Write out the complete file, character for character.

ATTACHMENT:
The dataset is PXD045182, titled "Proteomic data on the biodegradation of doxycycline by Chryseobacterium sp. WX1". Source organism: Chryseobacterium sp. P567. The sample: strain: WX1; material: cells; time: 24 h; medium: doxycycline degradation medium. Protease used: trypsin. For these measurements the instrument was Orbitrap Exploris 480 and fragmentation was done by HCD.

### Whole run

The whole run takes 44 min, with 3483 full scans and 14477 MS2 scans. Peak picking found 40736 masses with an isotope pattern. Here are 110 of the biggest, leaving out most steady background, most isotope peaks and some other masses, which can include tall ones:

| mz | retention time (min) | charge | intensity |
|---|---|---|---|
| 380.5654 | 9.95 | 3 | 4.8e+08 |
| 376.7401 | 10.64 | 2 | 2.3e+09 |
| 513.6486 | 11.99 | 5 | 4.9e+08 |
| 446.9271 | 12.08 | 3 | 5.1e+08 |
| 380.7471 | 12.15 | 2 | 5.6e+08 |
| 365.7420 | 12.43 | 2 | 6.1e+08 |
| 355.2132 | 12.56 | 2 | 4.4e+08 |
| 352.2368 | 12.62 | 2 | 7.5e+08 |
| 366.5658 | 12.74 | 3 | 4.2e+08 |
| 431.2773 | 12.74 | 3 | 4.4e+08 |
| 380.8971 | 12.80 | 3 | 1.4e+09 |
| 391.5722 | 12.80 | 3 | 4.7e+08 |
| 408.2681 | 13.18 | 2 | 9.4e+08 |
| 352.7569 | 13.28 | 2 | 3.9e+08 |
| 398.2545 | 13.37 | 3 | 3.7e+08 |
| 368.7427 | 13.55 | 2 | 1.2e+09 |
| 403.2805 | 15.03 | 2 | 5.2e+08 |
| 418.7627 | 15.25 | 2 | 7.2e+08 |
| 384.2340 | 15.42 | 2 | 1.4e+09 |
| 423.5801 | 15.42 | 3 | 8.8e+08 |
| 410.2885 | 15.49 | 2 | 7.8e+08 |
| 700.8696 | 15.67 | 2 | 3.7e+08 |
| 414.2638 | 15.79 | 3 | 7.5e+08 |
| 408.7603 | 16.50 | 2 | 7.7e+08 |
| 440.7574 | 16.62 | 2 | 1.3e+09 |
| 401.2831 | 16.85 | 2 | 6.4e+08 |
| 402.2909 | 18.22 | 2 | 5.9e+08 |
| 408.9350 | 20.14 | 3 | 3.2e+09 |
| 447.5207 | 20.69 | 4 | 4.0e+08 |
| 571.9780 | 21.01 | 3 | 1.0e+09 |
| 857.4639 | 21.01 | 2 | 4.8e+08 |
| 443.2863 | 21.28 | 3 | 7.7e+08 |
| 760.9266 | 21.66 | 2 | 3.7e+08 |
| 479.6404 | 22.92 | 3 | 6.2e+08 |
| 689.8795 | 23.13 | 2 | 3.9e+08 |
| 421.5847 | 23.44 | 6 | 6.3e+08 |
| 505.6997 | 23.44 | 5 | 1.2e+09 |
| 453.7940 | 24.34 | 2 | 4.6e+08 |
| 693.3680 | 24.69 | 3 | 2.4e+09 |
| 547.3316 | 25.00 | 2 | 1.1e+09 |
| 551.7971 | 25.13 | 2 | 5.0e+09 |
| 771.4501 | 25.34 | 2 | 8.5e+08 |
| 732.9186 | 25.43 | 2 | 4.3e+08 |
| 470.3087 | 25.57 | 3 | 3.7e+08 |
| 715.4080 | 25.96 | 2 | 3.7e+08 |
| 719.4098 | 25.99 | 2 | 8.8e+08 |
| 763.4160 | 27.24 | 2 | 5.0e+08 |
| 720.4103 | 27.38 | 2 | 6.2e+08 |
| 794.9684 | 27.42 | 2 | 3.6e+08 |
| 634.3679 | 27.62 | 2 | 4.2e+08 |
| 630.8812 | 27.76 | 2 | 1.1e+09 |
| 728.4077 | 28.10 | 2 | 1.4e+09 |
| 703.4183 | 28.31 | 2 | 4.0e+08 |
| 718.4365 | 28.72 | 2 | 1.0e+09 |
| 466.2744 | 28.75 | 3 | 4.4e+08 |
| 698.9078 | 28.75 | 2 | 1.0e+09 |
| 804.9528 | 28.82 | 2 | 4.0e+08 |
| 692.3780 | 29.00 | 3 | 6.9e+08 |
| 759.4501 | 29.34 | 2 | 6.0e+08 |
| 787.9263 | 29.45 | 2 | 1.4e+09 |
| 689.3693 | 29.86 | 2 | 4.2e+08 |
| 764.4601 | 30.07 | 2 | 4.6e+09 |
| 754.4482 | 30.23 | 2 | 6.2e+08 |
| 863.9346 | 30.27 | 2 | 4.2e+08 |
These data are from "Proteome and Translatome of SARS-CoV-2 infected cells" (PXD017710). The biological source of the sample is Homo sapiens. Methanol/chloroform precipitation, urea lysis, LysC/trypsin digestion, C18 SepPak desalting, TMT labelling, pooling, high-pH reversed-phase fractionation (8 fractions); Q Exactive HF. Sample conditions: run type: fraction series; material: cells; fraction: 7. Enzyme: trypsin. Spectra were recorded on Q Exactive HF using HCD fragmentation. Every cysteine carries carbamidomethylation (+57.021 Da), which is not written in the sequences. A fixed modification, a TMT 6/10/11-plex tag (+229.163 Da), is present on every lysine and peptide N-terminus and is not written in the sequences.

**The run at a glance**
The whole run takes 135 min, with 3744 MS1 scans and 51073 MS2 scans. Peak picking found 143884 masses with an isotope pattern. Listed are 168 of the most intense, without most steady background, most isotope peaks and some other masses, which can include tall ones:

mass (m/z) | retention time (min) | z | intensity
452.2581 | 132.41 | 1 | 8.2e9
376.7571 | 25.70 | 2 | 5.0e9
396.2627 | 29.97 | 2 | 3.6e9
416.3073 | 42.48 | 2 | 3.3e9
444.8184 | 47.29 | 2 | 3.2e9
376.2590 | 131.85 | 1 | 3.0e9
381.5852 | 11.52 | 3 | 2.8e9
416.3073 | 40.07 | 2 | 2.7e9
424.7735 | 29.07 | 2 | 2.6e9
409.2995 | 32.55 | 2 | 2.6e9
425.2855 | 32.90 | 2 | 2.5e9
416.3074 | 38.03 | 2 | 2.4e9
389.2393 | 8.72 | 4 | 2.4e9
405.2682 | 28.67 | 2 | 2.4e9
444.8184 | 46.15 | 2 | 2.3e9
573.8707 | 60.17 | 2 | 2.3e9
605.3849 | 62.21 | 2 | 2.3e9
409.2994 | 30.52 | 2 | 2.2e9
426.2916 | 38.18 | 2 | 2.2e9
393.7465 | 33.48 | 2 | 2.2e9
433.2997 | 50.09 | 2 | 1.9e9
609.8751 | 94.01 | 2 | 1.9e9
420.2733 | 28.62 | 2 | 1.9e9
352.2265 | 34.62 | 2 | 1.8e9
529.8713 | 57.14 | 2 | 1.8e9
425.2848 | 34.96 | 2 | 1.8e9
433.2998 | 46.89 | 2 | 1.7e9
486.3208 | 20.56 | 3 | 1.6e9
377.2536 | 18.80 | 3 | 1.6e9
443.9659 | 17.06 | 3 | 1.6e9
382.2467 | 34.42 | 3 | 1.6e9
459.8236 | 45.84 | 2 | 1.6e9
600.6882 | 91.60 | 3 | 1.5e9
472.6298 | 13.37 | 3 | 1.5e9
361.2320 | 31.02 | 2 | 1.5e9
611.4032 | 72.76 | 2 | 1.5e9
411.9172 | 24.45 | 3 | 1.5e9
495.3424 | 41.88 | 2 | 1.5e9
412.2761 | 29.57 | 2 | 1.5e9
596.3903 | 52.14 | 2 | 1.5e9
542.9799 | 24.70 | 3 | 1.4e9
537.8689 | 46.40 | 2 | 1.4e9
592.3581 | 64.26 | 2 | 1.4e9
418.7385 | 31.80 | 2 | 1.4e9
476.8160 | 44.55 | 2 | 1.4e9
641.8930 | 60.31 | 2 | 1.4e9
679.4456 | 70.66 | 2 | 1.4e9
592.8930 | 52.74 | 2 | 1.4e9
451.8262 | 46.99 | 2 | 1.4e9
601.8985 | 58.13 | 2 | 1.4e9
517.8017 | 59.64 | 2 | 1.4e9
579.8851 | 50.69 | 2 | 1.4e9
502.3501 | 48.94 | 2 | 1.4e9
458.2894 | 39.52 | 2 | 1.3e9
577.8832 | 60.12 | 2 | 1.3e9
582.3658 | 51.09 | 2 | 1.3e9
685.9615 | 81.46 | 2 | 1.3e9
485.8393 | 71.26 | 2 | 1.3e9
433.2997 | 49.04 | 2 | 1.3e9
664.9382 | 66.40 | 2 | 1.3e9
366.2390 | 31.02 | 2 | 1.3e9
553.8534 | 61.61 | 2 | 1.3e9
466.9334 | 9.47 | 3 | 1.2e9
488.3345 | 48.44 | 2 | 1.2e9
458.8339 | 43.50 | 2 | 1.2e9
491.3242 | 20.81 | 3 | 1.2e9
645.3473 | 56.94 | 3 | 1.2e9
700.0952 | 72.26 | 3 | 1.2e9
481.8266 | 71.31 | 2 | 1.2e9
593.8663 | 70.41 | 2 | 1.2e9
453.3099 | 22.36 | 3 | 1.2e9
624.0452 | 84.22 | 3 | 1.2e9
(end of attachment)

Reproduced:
The dataset is PXD045182, titled "Proteomic data on the biodegradation of doxycycline by Chryseobacterium sp. WX1". Source organism: Chryseobacterium sp. P567. The sample: strain: WX1; material: cells; time: 24 h; medium: doxycycline degradation medium. Protease used: trypsin. For these measurements the instrument was Orbitrap Exploris 480 and fragmentation was done by HCD.

### Whole run

The whole run takes 44 min, with 3483 full scans and 14477 MS2 scans. Peak picking found 40736 masses with an isotope pattern. Here are 110 of the biggest, leaving out most steady background, most isotope peaks and some other masses, which can include tall ones:

| mz | retention time (min) | charge | intensity |
|---|---|---|---|
| 380.5654 | 9.95 | 3 | 4.8e+08 |
| 376.7401 | 10.64 | 2 | 2.3e+09 |
| 513.6486 | 11.99 | 5 | 4.9e+08 |
| 446.9271 | 12.08 | 3 | 5.1e+08 |
| 380.7471 | 12.15 | 2 | 5.6e+08 |
| 365.7420 | 12.43 | 2 | 6.1e+08 |
| 355.2132 | 12.56 | 2 | 4.4e+08 |
| 352.2368 | 12.62 | 2 | 7.5e+08 |
| 366.5658 | 12.74 | 3 | 4.2e+08 |
| 431.2773 | 12.74 | 3 | 4.4e+08 |
| 380.8971 | 12.80 | 3 | 1.4e+09 |
| 391.5722 | 12.80 | 3 | 4.7e+08 |
| 408.2681 | 13.18 | 2 | 9.4e+08 |
| 352.7569 | 13.28 | 2 | 3.9e+08 |
| 398.2545 | 13.37 | 3 | 3.7e+08 |
| 368.7427 | 13.55 | 2 | 1.2e+09 |
| 403.2805 | 15.03 | 2 | 5.2e+08 |
| 418.7627 | 15.25 | 2 | 7.2e+08 |
| 384.2340 | 15.42 | 2 | 1.4e+09 |
| 423.5801 | 15.42 | 3 | 8.8e+08 |
| 410.2885 | 15.49 | 2 | 7.8e+08 |
| 700.8696 | 15.67 | 2 | 3.7e+08 |
| 414.2638 | 15.79 | 3 | 7.5e+08 |
| 408.7603 | 16.50 | 2 | 7.7e+08 |
| 440.7574 | 16.62 | 2 | 1.3e+09 |
| 401.2831 | 16.85 | 2 | 6.4e+08 |
| 402.2909 | 18.22 | 2 | 5.9e+08 |
| 408.9350 | 20.14 | 3 | 3.2e+09 |
| 447.5207 | 20.69 | 4 | 4.0e+08 |
| 571.9780 | 21.01 | 3 | 1.0e+09 |
| 857.4639 | 21.01 | 2 | 4.8e+08 |
| 443.2863 | 21.28 | 3 | 7.7e+08 |
| 760.9266 | 21.66 | 2 | 3.7e+08 |
| 479.6404 | 22.92 | 3 | 6.2e+08 |
| 689.8795 | 23.13 | 2 | 3.9e+08 |
| 421.5847 | 23.44 | 6 | 6.3e+08 |
| 505.6997 | 23.44 | 5 | 1.2e+09 |
| 453.7940 | 24.34 | 2 | 4.6e+08 |
| 693.3680 | 24.69 | 3 | 2.4e+09 |
| 547.3316 | 25.00 | 2 | 1.1e+09 |
| 551.7971 | 25.13 | 2 | 5.0e+09 |
| 771.4501 | 25.34 | 2 | 8.5e+08 |
| 732.9186 | 25.43 | 2 | 4.3e+08 |
| 470.3087 | 25.57 | 3 | 3.7e+08 |
| 715.4080 | 25.96 | 2 | 3.7e+08 |
| 719.4098 | 25.99 | 2 | 8.8e+08 |
| 763.4160 | 27.24 | 2 | 5.0e+08 |
| 720.4103 | 27.38 | 2 | 6.2e+08 |
| 794.9684 | 27.42 | 2 | 3.6e+08 |
| 634.3679 | 27.62 | 2 | 4.2e+08 |
| 630.8812 | 27.76 | 2 | 1.1e+09 |
| 728.4077 | 28.10 | 2 | 1.4e+09 |
| 703.4183 | 28.31 | 2 | 4.0e+08 |
| 718.4365 | 28.72 | 2 | 1.0e+09 |
| 466.2744 | 28.75 | 3 | 4.4e+08 |
| 698.9078 | 28.75 | 2 | 1.0e+09 |
| 804.9528 | 28.82 | 2 | 4.0e+08 |
| 692.3780 | 29.00 | 3 | 6.9e+08 |
| 759.4501 | 29.34 | 2 | 6.0e+08 |
| 787.9263 | 29.45 | 2 | 1.4e+09 |
| 689.3693 | 29.86 | 2 | 4.2e+08 |
| 764.4601 | 30.07 | 2 | 4.6e+09 |
| 754.4482 | 30.23 | 2 | 6.2e+08 |
| 863.9346 | 30.27 | 2 | 4.2e+08 |
These data are from "Proteome and Translatome of SARS-CoV-2 infected cells" (PXD017710). The biological source of the sample is Homo sapiens. Methanol/chloroform precipitation, urea lysis, LysC/trypsin digestion, C18 SepPak desalting, TMT labelling, pooling, high-pH reversed-phase fractionation (8 fractions); Q Exactive HF. Sample conditions: run type: fraction series; material: cells; fraction: 7. Enzyme: trypsin. Spectra were recorded on Q Exactive HF using HCD fragmentation. Every cysteine carries carbamidomethylation (+57.021 Da), which is not written in the sequences. A fixed modification, a TMT 6/10/11-plex tag (+229.163 Da), is present on every lysine and peptide N-terminus and is not written in the sequences.

**The run at a glance**
The whole run takes 135 min, with 3744 MS1 scans and 51073 MS2 scans. Peak picking found 143884 masses with an isotope pattern. Listed are 168 of the most intense, without most steady background, most isotope peaks and some other masses, which can include tall ones:

mass (m/z) | retention time (min) | z | intensity
452.2581 | 132.41 | 1 | 8.2e9
376.7571 | 25.70 | 2 | 5.0e9
396.2627 | 29.97 | 2 | 3.6e9
416.3073 | 42.48 | 2 | 3.3e9
444.8184 | 47.29 | 2 | 3.2e9
376.2590 | 131.85 | 1 | 3.0e9
381.5852 | 11.52 | 3 | 2.8e9
416.3073 | 40.07 | 2 | 2.7e9
424.7735 | 29.07 | 2 | 2.6e9
409.2995 | 32.55 | 2 | 2.6e9
425.2855 | 32.90 | 2 | 2.5e9
416.3074 | 38.03 | 2 | 2.4e9
389.2393 | 8.72 | 4 | 2.4e9
405.2682 | 28.67 | 2 | 2.4e9
444.8184 | 46.15 | 2 | 2.3e9
573.8707 | 60.17 | 2 | 2.3e9
605.3849 | 62.21 | 2 | 2.3e9
409.2994 | 30.52 | 2 | 2.2e9
426.2916 | 38.18 | 2 | 2.2e9
393.7465 | 33.48 | 2 | 2.2e9
433.2997 | 50.09 | 2 | 1.9e9
609.8751 | 94.01 | 2 | 1.9e9
420.2733 | 28.62 | 2 | 1.9e9
352.2265 | 34.62 | 2 | 1.8e9
529.8713 | 57.14 | 2 | 1.8e9
425.2848 | 34.96 | 2 | 1.8e9
433.2998 | 46.89 | 2 | 1.7e9
486.3208 | 20.56 | 3 | 1.6e9
377.2536 | 18.80 | 3 | 1.6e9
443.9659 | 17.06 | 3 | 1.6e9
382.2467 | 34.42 | 3 | 1.6e9
459.8236 | 45.84 | 2 | 1.6e9
600.6882 | 91.60 | 3 | 1.5e9
472.6298 | 13.37 | 3 | 1.5e9
361.2320 | 31.02 | 2 | 1.5e9
611.4032 | 72.76 | 2 | 1.5e9
411.9172 | 24.45 | 3 | 1.5e9
495.3424 | 41.88 | 2 | 1.5e9
412.2761 | 29.57 | 2 | 1.5e9
596.3903 | 52.14 | 2 | 1.5e9
542.9799 | 24.70 | 3 | 1.4e9
537.8689 | 46.40 | 2 | 1.4e9
592.3581 | 64.26 | 2 | 1.4e9
418.7385 | 31.80 | 2 | 1.4e9
476.8160 | 44.55 | 2 | 1.4e9
641.8930 | 60.31 | 2 | 1.4e9
679.4456 | 70.66 | 2 | 1.4e9
592.8930 | 52.74 | 2 | 1.4e9
451.8262 | 46.99 | 2 | 1.4e9
601.8985 | 58.13 | 2 | 1.4e9
517.8017 | 59.64 | 2 | 1.4e9
579.8851 | 50.69 | 2 | 1.4e9
502.3501 | 48.94 | 2 | 1.4e9
458.2894 | 39.52 | 2 | 1.3e9
577.8832 | 60.12 | 2 | 1.3e9
582.3658 | 51.09 | 2 | 1.3e9
685.9615 | 81.46 | 2 | 1.3e9
485.8393 | 71.26 | 2 | 1.3e9
433.2997 | 49.04 | 2 | 1.3e9
664.9382 | 66.40 | 2 | 1.3e9
366.2390 | 31.02 | 2 | 1.3e9
553.8534 | 61.61 | 2 | 1.3e9
466.9334 | 9.47 | 3 | 1.2e9
488.3345 | 48.44 | 2 | 1.2e9
458.8339 | 43.50 | 2 | 1.2e9
491.3242 | 20.81 | 3 | 1.2e9
645.3473 | 56.94 | 3 | 1.2e9
700.0952 | 72.26 | 3 | 1.2e9
481.8266 | 71.31 | 2 | 1.2e9
593.8663 | 70.41 | 2 | 1.2e9
453.3099 | 22.36 | 3 | 1.2e9
624.0452 | 84.22 | 3 | 1.2e9